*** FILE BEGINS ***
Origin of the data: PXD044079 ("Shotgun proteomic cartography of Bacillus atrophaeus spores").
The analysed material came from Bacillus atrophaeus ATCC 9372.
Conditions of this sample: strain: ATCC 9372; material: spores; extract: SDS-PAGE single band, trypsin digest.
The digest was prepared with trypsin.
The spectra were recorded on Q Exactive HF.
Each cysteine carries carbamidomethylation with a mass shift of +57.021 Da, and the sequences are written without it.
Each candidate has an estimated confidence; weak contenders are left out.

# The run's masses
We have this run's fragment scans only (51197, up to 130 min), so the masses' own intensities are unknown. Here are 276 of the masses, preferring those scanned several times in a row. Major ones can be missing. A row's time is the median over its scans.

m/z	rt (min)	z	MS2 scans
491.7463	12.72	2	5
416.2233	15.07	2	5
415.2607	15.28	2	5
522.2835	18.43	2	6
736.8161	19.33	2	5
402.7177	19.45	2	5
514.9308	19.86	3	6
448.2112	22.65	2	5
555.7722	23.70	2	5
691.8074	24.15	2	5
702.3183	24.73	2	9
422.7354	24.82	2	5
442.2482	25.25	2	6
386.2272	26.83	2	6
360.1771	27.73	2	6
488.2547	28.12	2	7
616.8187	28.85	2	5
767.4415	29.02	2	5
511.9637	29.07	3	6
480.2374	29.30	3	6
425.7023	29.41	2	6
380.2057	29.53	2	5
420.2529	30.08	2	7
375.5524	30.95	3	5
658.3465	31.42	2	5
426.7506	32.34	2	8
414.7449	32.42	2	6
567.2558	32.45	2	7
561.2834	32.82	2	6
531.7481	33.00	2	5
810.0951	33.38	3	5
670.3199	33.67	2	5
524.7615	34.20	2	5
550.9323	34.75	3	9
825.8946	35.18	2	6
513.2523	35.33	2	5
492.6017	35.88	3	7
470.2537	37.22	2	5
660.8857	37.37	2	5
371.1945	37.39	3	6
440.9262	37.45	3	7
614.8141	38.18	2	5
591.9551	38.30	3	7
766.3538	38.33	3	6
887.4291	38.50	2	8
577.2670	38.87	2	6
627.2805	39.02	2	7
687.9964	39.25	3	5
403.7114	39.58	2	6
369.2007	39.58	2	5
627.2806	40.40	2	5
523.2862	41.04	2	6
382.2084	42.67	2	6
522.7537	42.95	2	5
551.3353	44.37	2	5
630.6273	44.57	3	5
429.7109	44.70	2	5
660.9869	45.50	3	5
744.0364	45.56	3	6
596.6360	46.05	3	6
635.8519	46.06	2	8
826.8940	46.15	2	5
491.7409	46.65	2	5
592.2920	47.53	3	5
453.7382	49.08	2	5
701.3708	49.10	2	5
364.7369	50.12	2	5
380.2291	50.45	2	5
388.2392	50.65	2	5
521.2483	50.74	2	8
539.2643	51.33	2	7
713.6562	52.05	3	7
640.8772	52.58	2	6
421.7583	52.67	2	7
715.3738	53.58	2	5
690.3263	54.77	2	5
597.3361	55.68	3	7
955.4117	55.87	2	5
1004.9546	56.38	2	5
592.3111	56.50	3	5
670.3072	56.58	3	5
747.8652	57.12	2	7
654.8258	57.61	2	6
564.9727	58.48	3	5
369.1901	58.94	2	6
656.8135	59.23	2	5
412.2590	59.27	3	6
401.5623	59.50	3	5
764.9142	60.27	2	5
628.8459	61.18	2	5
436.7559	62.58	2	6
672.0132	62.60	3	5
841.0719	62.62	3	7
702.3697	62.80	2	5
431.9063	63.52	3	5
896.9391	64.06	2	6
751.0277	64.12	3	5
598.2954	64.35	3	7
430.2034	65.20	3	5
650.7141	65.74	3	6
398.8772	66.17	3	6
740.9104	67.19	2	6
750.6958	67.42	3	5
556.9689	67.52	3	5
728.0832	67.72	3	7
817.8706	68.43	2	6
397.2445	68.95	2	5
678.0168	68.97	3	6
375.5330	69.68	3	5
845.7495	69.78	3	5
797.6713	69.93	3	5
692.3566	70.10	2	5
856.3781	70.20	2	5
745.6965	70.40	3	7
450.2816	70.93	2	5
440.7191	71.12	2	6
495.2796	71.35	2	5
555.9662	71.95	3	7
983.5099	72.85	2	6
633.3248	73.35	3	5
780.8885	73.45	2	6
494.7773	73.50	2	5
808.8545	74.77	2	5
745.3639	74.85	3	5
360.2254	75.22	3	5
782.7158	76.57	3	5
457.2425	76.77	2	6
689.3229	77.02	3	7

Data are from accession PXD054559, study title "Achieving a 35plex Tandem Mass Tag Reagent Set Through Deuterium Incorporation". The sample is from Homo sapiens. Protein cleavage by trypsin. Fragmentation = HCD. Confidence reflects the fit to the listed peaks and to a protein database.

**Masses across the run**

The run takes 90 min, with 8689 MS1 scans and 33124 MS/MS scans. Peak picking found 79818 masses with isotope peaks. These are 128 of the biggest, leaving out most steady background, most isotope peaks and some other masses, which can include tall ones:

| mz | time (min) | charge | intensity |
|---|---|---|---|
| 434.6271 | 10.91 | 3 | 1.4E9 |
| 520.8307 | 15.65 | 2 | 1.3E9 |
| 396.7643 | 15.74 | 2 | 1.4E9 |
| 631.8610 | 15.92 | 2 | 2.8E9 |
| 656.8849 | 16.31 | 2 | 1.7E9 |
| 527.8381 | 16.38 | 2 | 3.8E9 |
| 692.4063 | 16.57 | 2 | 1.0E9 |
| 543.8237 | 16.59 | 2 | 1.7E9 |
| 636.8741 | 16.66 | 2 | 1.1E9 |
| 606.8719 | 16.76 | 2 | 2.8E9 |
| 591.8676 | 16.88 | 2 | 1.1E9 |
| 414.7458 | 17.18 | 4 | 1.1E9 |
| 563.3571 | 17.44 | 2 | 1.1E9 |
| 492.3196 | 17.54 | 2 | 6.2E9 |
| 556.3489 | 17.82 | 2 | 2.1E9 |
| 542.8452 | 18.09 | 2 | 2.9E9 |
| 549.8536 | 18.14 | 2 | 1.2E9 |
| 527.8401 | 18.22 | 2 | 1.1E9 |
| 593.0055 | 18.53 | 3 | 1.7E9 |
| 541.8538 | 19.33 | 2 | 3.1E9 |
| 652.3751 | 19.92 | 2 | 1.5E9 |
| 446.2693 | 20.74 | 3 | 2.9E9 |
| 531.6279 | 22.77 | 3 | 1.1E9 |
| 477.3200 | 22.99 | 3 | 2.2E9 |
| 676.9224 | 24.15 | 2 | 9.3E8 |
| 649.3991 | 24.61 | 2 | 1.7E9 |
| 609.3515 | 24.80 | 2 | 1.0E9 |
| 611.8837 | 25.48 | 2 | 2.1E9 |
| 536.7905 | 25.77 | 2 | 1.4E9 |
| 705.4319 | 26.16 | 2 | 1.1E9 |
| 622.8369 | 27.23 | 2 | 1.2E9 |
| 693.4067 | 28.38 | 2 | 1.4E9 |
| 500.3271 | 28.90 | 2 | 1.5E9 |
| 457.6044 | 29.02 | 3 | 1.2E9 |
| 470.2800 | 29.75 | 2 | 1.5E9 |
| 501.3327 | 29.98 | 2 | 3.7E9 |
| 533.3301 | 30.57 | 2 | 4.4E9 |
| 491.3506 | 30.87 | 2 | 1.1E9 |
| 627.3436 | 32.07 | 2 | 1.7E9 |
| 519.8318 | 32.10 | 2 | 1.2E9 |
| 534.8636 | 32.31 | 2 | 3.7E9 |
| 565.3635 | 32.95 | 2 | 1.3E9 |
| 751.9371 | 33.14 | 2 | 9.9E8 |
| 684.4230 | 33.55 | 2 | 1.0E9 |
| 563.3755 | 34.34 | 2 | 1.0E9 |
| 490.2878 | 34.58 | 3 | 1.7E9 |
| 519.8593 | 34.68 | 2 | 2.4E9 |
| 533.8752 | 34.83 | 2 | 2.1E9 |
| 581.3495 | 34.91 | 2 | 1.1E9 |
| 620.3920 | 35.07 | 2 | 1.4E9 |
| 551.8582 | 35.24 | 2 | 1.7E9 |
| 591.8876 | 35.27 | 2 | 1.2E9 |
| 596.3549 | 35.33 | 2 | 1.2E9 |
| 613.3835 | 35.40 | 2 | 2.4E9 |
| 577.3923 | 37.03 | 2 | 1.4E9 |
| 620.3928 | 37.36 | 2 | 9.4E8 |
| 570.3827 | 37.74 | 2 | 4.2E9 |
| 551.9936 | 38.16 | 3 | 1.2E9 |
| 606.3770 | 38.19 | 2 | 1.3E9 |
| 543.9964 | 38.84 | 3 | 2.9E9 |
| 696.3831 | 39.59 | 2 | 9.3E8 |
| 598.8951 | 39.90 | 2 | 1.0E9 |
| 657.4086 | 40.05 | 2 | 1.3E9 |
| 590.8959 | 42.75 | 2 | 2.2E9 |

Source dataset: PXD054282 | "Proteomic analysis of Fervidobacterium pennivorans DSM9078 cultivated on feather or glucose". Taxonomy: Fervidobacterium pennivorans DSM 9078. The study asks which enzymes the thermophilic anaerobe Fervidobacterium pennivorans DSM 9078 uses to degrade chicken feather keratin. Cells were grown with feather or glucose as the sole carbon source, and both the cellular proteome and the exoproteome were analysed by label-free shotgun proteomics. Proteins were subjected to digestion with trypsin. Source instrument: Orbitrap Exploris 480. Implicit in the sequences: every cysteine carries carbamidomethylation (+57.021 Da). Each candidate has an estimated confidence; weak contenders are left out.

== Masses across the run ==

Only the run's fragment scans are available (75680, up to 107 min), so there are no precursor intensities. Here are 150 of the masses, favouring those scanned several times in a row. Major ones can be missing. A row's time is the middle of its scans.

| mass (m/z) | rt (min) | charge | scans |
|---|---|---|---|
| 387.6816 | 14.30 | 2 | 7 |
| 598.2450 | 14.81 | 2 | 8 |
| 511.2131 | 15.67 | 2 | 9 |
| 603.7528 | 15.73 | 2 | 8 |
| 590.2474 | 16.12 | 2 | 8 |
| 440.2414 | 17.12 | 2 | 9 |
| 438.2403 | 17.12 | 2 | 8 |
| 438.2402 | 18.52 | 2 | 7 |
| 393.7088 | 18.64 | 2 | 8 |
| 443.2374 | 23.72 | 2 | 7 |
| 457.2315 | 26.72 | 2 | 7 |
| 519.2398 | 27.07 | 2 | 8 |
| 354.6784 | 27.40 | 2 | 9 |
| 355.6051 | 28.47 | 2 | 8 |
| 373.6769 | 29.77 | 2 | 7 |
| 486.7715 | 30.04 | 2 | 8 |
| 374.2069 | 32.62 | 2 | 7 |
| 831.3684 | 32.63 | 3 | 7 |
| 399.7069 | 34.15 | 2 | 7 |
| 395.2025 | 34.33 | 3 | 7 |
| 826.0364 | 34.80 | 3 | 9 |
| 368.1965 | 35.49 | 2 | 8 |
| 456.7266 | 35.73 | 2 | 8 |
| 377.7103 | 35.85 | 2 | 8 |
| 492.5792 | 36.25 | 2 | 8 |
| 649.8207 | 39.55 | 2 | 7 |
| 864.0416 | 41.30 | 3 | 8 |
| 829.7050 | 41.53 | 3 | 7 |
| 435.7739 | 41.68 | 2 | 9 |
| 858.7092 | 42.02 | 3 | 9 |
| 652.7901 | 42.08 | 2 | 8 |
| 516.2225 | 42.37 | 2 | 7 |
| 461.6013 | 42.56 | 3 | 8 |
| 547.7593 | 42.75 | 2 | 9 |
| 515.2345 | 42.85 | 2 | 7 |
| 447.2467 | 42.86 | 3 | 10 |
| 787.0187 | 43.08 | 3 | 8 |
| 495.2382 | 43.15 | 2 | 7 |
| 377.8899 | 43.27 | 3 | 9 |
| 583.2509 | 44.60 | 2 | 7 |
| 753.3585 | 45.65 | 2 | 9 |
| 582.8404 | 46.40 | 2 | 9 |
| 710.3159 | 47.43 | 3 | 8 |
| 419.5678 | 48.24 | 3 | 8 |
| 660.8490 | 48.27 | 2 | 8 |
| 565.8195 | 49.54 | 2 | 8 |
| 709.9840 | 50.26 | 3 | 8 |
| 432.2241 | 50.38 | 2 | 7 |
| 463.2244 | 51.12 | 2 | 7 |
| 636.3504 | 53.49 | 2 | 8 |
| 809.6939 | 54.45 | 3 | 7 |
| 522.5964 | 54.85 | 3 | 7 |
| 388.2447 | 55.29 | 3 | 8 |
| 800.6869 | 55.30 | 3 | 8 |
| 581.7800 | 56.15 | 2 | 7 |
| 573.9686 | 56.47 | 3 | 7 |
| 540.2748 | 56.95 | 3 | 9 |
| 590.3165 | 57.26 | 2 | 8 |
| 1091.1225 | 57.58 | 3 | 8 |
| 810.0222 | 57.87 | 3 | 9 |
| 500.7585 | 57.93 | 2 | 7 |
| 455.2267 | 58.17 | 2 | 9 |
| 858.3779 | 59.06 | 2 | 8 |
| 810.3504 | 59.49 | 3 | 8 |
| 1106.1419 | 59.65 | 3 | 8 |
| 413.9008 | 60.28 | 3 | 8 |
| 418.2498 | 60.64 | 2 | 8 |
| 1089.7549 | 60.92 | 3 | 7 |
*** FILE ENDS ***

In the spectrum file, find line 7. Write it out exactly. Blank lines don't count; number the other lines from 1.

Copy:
Each candidate has an estimated confidence; weak contenders are left out.